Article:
Last Thursday, The Olympic Torch Relay passed through our part of England. Along with Lesley, a colleague from (almost voluntary) work, we’d volunteered to be stewards on the streets of Gloucester. We were instructed to be at Gloucester Rugby Club for 6am (!!!) for a briefing before moving on to our designated standing area. Upon arrival, we found a large number of people standing in a line, so we dutifully joined in at the end. Did we know what this line of people were doing? No. Did we know what our reward would be once reaching the front? Certainly not. Then why were we doing it? Because we’re English. If English people are good at one thing, it’s queueing.
In fact, a couple of months ago, I ran the Sports Relief Mile with Miss Katherine. Upon reaching the venue, we were faced with a massive queue going into the sports centre. So we joined the end of it.
“What are we queueing for?” I asked the man in front of me. He shrugged.
We waited a couple of minutes. I spotted 3 enormous rugby players in yellow jackets, looking official. I approached them.
“What’s the queue for, please?” I asked.
“Erm, it’s for registering your number,” replied the 8’8″ New Zealander.
“Oh, I’ve got my number. Do I still have to register?”
He shrugged. I joined the queue again.The people behind me eyed me suspiciously, before recognising that I was in the queue with my daughter and just returning to my rightful spot.
“I’m in the queue with my daughter and returning to my rightful spot,” I announced with a smile. They visibly relaxed.
Lady Barton St Mary arrived.
“Why are you queueing?” she asked. Miss Katherine, three people behind us, two couples in front of us and a small child sucking a dummy all shrugged.
“Have you asked that young man over there who looks like Hagrid’s son?” she enquired.
“Yes. He doesn’t know either.”
Lady BSM sighed.
“I’m going inside to find out,” she said, and marched purposefully towards the main entrance. The massive queue of people stiffened. They craned their necks to follow her route, alert and ready for any queueing misdemeanour. One false move and they would be on her. In America, it’s called ‘cutting the line’. The English call it ‘pushing in’ and anybody found doing it is subject to some very English retribution, which involves a lot of harrumphing, hard stares, occasional shakes of the head and in extreme cases, somebody saying in a loud voice, “I say, there is a queue you know.”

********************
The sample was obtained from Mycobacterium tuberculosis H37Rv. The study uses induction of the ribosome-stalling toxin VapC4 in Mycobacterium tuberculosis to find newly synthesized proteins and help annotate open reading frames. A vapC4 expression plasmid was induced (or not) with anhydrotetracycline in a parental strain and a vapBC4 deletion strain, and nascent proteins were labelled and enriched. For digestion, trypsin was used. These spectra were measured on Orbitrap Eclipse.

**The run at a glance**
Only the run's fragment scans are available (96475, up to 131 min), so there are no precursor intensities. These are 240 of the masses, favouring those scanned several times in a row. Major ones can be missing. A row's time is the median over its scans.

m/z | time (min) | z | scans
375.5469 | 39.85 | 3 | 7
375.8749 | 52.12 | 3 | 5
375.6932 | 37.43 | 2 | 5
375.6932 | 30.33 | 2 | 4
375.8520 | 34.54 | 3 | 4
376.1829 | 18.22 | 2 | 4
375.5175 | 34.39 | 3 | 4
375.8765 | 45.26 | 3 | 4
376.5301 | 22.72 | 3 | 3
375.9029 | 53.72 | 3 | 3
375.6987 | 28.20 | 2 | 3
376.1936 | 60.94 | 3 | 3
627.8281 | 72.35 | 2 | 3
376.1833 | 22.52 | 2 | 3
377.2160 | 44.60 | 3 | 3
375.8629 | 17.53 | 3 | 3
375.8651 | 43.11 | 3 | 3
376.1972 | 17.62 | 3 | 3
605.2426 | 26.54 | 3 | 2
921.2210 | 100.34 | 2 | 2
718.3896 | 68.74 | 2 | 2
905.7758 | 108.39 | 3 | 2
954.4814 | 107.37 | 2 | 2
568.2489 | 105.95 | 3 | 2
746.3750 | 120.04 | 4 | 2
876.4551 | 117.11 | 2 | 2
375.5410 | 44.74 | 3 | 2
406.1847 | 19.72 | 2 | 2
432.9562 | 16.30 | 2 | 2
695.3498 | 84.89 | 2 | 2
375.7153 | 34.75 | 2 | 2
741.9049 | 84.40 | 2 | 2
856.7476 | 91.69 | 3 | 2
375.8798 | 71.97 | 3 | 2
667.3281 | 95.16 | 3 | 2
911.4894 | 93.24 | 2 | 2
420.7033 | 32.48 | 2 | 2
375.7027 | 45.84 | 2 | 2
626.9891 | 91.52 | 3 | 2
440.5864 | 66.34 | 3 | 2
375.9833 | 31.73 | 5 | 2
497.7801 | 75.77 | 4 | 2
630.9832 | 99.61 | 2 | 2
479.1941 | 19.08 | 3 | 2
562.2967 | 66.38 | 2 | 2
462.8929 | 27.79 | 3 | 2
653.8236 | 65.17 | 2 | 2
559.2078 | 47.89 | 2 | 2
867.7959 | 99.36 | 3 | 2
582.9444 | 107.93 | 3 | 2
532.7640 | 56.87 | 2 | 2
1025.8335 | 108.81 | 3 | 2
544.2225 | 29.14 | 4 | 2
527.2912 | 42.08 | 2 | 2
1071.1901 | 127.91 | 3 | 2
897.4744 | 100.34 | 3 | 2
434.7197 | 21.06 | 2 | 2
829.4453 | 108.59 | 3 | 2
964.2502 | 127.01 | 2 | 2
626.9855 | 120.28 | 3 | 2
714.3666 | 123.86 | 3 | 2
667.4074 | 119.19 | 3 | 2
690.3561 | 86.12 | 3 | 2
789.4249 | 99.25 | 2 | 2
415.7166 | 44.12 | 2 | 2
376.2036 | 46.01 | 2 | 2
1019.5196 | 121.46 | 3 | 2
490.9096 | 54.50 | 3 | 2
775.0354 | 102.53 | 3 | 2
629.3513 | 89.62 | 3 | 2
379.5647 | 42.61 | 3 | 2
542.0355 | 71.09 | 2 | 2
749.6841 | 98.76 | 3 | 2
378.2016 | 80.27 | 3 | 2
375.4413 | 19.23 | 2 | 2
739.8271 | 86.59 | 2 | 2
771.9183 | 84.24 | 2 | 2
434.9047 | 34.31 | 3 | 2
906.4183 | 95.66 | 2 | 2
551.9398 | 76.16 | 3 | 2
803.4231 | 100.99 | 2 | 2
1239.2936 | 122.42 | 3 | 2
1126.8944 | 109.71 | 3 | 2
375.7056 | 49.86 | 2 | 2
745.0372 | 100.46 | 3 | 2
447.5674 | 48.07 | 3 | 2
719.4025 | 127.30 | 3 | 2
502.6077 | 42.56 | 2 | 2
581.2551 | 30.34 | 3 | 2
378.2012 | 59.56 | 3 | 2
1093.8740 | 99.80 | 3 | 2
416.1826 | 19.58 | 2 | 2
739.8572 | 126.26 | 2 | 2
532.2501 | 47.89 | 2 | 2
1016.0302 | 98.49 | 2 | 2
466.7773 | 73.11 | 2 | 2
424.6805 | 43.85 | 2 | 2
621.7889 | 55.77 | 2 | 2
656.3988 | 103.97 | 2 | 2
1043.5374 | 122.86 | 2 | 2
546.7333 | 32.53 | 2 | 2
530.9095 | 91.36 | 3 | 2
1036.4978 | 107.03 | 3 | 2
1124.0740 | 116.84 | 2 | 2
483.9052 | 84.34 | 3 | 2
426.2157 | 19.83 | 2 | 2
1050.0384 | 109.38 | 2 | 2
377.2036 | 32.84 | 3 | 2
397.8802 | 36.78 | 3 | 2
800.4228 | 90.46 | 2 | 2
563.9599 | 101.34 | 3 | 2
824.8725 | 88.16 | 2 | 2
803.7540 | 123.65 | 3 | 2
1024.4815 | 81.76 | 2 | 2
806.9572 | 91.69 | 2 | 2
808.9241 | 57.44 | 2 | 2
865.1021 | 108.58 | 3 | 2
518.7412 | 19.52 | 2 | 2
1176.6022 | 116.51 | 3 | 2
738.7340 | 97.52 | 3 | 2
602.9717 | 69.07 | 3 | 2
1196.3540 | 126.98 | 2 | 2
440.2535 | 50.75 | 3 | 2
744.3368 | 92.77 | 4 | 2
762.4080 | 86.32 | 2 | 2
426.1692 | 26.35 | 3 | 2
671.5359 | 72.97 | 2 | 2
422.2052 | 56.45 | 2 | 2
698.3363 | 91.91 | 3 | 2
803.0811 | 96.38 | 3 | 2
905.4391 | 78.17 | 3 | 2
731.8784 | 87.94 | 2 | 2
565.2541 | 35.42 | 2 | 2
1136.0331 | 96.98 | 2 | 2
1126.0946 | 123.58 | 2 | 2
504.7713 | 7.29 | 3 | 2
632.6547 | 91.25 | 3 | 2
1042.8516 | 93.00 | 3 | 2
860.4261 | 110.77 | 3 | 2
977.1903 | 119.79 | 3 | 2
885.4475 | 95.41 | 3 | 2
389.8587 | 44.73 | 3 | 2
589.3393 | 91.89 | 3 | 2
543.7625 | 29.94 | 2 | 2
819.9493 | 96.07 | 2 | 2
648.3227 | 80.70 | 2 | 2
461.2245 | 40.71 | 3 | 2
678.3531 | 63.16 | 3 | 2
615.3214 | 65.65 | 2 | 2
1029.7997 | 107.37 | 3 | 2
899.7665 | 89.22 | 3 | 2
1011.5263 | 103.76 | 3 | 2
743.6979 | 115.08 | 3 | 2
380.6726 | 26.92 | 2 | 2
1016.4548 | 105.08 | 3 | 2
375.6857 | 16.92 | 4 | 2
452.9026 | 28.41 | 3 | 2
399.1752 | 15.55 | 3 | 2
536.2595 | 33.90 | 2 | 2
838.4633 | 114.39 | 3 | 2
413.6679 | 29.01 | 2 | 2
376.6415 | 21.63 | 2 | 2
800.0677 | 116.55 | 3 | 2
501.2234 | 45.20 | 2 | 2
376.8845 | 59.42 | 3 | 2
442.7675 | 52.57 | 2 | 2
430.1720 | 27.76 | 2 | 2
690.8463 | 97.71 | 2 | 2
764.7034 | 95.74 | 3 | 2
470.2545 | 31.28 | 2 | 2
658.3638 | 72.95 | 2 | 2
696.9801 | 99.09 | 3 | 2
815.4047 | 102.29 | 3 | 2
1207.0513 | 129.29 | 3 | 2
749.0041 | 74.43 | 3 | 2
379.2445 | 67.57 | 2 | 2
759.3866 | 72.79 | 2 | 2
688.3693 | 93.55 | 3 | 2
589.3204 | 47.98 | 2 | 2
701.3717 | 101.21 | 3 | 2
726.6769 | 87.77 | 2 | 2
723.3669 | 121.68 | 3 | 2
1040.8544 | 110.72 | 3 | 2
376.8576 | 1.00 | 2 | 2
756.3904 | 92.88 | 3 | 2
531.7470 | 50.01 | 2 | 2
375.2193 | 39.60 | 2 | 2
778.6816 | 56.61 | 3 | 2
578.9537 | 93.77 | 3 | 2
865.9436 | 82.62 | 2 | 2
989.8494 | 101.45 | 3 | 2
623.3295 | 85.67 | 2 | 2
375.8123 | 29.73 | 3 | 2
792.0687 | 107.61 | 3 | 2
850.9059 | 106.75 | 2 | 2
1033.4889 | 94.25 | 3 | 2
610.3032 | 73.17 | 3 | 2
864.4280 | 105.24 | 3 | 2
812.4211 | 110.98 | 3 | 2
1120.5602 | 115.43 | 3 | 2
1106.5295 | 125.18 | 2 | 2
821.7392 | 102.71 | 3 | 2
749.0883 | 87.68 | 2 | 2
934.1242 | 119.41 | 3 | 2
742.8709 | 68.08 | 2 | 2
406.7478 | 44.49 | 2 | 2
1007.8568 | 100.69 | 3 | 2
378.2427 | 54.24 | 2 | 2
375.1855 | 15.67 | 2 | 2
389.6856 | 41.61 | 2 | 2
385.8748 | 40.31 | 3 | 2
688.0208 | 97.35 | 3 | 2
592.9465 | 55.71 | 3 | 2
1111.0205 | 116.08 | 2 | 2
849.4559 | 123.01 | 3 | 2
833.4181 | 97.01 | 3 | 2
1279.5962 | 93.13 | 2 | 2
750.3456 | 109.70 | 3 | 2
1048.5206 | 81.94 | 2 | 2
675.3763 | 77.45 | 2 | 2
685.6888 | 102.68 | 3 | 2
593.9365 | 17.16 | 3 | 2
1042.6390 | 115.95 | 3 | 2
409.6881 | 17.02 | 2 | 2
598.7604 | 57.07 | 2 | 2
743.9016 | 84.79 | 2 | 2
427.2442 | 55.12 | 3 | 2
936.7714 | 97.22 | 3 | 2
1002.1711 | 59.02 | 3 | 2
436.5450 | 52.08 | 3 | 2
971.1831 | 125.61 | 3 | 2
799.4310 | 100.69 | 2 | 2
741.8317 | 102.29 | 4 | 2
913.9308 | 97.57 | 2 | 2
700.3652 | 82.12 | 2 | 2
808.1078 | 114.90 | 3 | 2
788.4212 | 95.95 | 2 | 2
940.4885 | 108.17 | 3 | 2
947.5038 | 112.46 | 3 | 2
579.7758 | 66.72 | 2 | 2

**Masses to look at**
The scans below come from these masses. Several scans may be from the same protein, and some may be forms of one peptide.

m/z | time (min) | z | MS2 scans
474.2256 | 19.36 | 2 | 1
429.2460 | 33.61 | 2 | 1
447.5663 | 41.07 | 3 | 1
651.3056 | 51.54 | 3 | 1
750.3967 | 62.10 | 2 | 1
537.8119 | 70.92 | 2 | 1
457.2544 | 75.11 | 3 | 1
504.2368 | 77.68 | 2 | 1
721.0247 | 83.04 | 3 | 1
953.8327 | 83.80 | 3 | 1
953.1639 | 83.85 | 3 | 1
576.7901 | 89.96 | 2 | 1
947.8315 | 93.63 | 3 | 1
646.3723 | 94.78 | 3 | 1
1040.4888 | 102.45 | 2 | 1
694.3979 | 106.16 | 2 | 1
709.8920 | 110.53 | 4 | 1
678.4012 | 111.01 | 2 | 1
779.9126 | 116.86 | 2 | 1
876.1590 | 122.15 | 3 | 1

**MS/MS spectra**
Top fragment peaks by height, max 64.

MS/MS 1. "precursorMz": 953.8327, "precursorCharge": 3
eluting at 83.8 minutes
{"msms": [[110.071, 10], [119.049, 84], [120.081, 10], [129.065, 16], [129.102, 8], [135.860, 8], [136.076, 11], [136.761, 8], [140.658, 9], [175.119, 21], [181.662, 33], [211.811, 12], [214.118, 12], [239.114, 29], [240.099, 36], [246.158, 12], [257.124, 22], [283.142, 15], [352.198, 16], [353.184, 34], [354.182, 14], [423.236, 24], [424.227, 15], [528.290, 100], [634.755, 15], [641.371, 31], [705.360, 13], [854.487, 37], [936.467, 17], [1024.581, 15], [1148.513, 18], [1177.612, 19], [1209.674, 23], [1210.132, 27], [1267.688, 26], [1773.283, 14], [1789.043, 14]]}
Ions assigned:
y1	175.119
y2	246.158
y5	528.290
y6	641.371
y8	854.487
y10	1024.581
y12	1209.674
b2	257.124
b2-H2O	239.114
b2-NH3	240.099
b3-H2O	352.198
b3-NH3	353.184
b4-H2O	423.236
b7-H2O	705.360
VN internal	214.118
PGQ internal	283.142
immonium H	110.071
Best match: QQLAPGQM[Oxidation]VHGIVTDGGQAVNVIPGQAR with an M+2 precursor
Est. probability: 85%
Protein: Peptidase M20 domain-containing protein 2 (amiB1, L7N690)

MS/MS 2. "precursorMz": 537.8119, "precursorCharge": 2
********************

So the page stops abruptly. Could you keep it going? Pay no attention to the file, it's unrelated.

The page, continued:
But there is something about aristocracy that gives them special powers to overcome any fears that commoners may feel.
She disappeared into the building, leaving the queueing masses watching on, wide-eyed and blinking, like human sheep.It was eerily quiet. The silence was broken by a couple dressed as John Travolta and Olivia Newton John (leather version) from the film Grease. “Hello,” trilled Sandy, smiling, “what’s the queue for?” At least 150 people in the queue looked at her and shrugged. She joined the back of the queue with Danny. Then Lady Barton St Mary appeared once more and made her way back to Miss Katherine and I. The queue followed her every move. “This queue is for anyone who doesn’t have a number,” she said, “so you don’t need to.” A tsunami of whispers moved in both directions up and down the line of people. Within seconds, the queue had dissolved down to a dozen people. They all had numbers, but obviously thought, ‘what the heck, I’m nearly at the front, I’ve been queueing for an hour – I want my reward!’
I often wonder whether queueing is a specific English habit. For example, I have joined queues in other parts of the world. In the U.S.A., for instance, I have joined queues with the local natives, but always when the reason for the queue is obvious, like getting into The Statue of Liberty or the elevator to the top of The Empire State Building. The Spanish have their own version, where they stride past the straight line of English customers, straight up to the counter and go about their business. Italians try to form a queue, but spend a lot of time shouting at each other and waving their arms, whilst the least argumentative just get on with doing their business at the front.
But the most incredible fact of all is that the word queue has its origins in the Latin word cauda, meaning tail and – wait for it – is actually French. As you are probably aware, French people fall over themselves laughing at the very idea of queueing.
So, back to the queue at Gloucester Rugby Club. As Lesley and I edged closer to the front, we became aware of the reason for our queueing. Identity tags! Little plastic wallets on ribbons with the Olympic rings on them! As we reached the front of the queue, an elderly Englishman suddenly appeared through a door to our right, walked up to the operative giving out the tags and held out his hand. Meekly, the identity tag prefect handed over a tag. This was too much. My passive aggressive Englishness went into action.
“Don’t you like queueing then?” I asked him, narrowing my eyes.
His mouth moved silently for a couple of seconds as his eyes darted left to right.
“Oh, erm, I’m not pushing in,” he stated, before turning on his heel and walking away. The identity tag prefect looped the ribbons to our plastic wallets over our dropped jaws. Audacious. Daring. Defying all queueing etiquette required of the indigenous population .
Stunned by this amazing Jedi mind meddling, Lesley and I moved away and shuffled straight into another queue. It turned out to be for high visibility jackets. Guess who got his first?